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Kate Bainbridge, a former schoolteacher who was similarly misdiagnosed in the 1990s in England, has since recovered enough to communicate by using a computer. "It really scares me to think what might have happened to me had I not had the scans," she wrote in an e-mail to a journalist in 2007. "They show it was worth carrying on even though my body was unresponsive."
This year, Laureys further challenged presumptions of the quality of life for postcoma patients with a survey in the British Medical Journal of locked-in patients. Such people sustain a brain injury that results in paralysis so severe they can control only their eye movement, even as their consciousness network remains intact. The journalist Jean-Dominique Bauby, perhaps the most famous such patient, earned fame through a memoir, The Diving Bell and the Butterfly, which he dictated by blinking.
In the immediate weeks after their injury, locked-in patients show intense activity in a region of the brain associated with anxiety and emotion, but they eventually adjust. Laureys' survey of 168 locked-in patients found that while a minority--just 7%--reported life to be "miserable" and were lobbying to be euthanized, a vast majority said they were "happy" despite their condition. "That result showed that we should be very careful not to presume that we know the subjective experience of a noncommunicative patient," Laureys says. "That has profound implications for families and doctors considering whether to withdraw life-sustaining treatment."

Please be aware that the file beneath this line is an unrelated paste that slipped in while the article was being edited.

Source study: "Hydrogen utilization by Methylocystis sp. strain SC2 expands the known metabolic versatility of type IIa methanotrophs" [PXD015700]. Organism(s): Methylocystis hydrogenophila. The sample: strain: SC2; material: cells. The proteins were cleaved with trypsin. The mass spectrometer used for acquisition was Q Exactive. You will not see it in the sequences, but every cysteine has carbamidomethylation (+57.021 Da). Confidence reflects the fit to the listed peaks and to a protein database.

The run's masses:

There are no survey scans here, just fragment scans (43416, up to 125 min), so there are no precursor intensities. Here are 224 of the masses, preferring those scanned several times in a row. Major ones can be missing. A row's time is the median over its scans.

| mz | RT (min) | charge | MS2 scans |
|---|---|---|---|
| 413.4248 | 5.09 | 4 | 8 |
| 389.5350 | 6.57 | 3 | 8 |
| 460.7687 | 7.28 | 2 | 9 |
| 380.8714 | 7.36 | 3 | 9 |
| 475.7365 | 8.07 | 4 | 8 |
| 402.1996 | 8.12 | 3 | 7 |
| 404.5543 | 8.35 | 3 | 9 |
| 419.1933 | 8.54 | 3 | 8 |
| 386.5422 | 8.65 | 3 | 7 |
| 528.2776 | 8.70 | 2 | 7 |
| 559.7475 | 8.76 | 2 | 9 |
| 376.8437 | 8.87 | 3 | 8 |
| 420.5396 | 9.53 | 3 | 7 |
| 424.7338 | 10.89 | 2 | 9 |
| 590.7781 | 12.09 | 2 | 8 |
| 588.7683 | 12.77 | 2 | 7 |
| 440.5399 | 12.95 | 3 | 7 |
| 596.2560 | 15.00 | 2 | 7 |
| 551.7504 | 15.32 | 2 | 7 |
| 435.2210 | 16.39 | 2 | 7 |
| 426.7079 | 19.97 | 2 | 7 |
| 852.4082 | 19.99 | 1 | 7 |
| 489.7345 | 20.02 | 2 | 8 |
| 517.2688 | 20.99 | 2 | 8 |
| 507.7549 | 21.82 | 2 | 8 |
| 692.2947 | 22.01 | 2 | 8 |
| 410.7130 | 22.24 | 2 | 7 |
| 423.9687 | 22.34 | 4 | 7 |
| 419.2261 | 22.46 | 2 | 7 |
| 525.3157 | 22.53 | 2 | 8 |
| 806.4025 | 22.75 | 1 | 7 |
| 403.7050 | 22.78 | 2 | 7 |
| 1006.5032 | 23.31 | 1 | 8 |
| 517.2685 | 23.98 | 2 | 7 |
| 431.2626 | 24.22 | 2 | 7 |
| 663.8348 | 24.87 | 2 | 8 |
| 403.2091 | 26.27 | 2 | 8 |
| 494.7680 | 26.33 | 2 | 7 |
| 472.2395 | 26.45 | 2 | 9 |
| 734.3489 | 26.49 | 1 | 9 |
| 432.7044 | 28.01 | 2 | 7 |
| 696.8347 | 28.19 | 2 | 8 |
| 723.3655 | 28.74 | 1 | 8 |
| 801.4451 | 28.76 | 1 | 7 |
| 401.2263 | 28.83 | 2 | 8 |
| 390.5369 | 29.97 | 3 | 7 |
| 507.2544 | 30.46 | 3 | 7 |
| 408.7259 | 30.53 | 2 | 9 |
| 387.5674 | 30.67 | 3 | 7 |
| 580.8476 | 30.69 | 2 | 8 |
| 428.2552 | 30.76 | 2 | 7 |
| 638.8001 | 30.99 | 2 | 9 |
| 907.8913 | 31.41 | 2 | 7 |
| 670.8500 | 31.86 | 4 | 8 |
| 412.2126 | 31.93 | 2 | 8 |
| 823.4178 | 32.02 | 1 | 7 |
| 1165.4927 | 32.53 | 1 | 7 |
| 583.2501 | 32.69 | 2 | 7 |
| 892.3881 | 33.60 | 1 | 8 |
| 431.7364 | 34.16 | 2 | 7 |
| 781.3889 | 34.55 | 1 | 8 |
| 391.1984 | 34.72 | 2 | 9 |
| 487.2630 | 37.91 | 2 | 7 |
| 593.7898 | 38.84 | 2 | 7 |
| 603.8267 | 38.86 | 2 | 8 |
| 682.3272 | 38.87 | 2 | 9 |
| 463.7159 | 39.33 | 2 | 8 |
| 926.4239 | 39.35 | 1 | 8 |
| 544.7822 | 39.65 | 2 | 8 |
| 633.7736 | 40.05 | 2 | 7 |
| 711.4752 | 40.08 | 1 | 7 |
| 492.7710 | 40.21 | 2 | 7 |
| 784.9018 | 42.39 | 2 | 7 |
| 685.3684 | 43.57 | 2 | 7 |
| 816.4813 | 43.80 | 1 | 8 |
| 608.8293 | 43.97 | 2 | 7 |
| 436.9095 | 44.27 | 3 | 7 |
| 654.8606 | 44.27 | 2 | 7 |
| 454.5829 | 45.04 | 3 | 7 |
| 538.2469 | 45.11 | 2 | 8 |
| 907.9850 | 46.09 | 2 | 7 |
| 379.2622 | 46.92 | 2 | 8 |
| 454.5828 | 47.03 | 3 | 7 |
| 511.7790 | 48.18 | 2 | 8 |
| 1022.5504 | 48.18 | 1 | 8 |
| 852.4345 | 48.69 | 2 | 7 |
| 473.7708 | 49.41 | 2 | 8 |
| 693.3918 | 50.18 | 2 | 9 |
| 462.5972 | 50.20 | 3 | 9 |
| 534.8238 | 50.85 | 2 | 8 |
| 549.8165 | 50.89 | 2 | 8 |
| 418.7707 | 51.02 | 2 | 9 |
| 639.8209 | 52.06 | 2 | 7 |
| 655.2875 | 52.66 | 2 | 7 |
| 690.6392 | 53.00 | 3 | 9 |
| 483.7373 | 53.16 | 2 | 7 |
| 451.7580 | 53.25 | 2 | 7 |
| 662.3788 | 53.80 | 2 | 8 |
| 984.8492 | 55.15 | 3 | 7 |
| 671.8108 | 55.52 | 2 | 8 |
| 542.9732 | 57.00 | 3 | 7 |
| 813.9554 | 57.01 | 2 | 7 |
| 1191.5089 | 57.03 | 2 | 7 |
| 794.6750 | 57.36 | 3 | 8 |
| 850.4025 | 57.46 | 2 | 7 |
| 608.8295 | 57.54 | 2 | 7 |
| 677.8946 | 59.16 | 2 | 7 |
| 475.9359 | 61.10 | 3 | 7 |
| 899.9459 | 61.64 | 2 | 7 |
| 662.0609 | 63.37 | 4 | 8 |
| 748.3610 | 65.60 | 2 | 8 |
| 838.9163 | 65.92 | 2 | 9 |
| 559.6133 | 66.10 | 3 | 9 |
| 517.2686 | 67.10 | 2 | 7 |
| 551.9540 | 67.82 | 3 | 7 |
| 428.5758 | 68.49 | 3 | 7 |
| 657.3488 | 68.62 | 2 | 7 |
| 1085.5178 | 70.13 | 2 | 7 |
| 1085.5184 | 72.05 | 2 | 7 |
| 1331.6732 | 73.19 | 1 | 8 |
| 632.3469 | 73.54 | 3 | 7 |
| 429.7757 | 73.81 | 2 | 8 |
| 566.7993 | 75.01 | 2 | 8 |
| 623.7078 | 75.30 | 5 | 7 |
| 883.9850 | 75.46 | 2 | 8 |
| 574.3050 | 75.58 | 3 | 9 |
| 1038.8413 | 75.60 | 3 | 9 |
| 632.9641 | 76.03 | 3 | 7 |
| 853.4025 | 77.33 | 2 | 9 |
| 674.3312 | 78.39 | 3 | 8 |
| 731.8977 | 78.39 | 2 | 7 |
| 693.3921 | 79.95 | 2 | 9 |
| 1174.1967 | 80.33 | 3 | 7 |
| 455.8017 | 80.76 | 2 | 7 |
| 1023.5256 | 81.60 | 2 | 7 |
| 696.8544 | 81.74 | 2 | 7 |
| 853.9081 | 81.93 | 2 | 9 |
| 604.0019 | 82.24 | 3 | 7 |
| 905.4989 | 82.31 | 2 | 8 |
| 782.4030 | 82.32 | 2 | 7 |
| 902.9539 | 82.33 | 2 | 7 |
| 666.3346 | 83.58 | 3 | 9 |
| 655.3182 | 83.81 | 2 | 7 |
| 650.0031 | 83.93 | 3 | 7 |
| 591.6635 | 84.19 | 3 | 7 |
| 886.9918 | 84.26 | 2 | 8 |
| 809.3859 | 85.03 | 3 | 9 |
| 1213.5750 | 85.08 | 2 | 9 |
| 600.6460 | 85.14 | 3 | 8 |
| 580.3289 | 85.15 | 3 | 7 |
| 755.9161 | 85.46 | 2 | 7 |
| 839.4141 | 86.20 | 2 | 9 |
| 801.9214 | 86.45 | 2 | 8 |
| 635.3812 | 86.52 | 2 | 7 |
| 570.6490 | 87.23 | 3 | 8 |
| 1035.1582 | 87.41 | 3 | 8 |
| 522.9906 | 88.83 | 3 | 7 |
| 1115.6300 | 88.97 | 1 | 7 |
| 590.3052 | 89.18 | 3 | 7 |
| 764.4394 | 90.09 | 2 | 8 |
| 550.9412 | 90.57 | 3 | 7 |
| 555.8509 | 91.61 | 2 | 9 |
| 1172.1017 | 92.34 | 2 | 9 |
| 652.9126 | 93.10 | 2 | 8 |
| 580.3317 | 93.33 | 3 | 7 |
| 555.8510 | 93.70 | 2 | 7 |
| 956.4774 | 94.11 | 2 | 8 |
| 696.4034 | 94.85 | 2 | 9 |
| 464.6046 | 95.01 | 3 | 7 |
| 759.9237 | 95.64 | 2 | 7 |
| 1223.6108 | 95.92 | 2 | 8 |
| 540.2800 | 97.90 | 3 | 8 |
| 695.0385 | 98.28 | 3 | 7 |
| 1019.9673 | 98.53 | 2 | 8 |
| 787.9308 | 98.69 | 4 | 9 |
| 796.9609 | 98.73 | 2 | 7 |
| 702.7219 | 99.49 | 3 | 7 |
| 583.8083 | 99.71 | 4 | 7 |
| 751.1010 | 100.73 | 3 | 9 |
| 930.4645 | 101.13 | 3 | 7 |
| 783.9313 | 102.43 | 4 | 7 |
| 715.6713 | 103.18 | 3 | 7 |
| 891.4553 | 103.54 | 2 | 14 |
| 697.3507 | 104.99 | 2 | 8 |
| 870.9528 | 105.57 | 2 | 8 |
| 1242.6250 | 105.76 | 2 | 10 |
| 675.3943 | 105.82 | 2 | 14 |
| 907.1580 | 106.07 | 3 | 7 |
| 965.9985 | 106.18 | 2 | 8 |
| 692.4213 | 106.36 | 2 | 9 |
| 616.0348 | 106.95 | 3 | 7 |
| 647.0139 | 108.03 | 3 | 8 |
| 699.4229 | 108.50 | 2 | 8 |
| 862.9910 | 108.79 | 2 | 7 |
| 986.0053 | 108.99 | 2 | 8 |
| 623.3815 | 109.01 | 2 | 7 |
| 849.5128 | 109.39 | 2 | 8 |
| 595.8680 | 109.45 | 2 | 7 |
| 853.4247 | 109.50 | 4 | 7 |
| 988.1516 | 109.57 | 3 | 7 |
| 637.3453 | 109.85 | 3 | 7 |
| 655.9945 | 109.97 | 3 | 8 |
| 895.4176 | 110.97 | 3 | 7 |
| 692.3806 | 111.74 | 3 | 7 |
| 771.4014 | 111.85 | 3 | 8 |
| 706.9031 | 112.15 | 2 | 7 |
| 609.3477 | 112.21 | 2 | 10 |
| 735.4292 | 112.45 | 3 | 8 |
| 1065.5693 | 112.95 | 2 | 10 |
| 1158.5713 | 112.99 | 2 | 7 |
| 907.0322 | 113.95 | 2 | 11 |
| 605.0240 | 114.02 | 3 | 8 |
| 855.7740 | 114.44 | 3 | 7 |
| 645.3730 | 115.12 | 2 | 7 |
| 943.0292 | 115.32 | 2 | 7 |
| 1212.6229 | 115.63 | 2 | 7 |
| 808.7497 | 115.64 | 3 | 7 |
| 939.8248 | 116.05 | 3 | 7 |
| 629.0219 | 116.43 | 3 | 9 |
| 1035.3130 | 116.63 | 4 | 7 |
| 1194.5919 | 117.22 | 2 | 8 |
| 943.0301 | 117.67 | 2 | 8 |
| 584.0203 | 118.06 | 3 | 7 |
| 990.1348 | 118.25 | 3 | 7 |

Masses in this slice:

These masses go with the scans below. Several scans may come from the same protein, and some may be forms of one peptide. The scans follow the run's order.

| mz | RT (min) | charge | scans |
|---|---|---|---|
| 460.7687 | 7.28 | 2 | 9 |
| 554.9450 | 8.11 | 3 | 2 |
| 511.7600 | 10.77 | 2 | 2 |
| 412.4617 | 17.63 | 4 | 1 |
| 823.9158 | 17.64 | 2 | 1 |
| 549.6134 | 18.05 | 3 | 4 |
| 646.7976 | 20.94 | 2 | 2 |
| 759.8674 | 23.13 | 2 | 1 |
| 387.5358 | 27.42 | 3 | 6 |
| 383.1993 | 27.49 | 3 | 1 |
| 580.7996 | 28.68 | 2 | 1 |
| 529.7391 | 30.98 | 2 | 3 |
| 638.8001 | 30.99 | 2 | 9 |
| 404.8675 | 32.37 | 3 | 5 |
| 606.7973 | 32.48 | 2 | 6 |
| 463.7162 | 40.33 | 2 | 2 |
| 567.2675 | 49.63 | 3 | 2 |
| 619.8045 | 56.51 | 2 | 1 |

But those implications can cut two ways. Truly vegetative patients who remain awake but unresponsive for more than 12 months following traumatic brain injury or three months after cardiac arrest or stroke are classified as permanently vegetative. The U.S. Supreme Court ruled in 1990 that such patients may have their feeding tube withdrawn if they have a living will, if their legal proxy so desires or if there is strong evidence that the patient would want to die.
There is no known time limit, however, for when a minimally conscious patient might suddenly return to full awareness. In 2003, 39-year-old Terry Wallis of Arkansas emerged from minimal consciousness and regained fluent speech after lingering in a nursing home for 19 years after a car crash. Using diffusion tensor imaging, a novel brain-scanning technique that maps the intact internal cables in the brain, Schiff found in 2006 that Wallis' brain had undergone axonal sprouting. New connections had been made among existing neurons.
All families with a vegetative loved one imagine that he or she will be the next Wallis, though few are. So even with the dignity and perhaps comfort of the patient on the line--not to mention the welfare of the family's wallet--it can be agonizingly difficult to pull the plug. "The right to die is an important principle," Laureys says. "But doctors must also be clear that we can't always give a certain prognosis."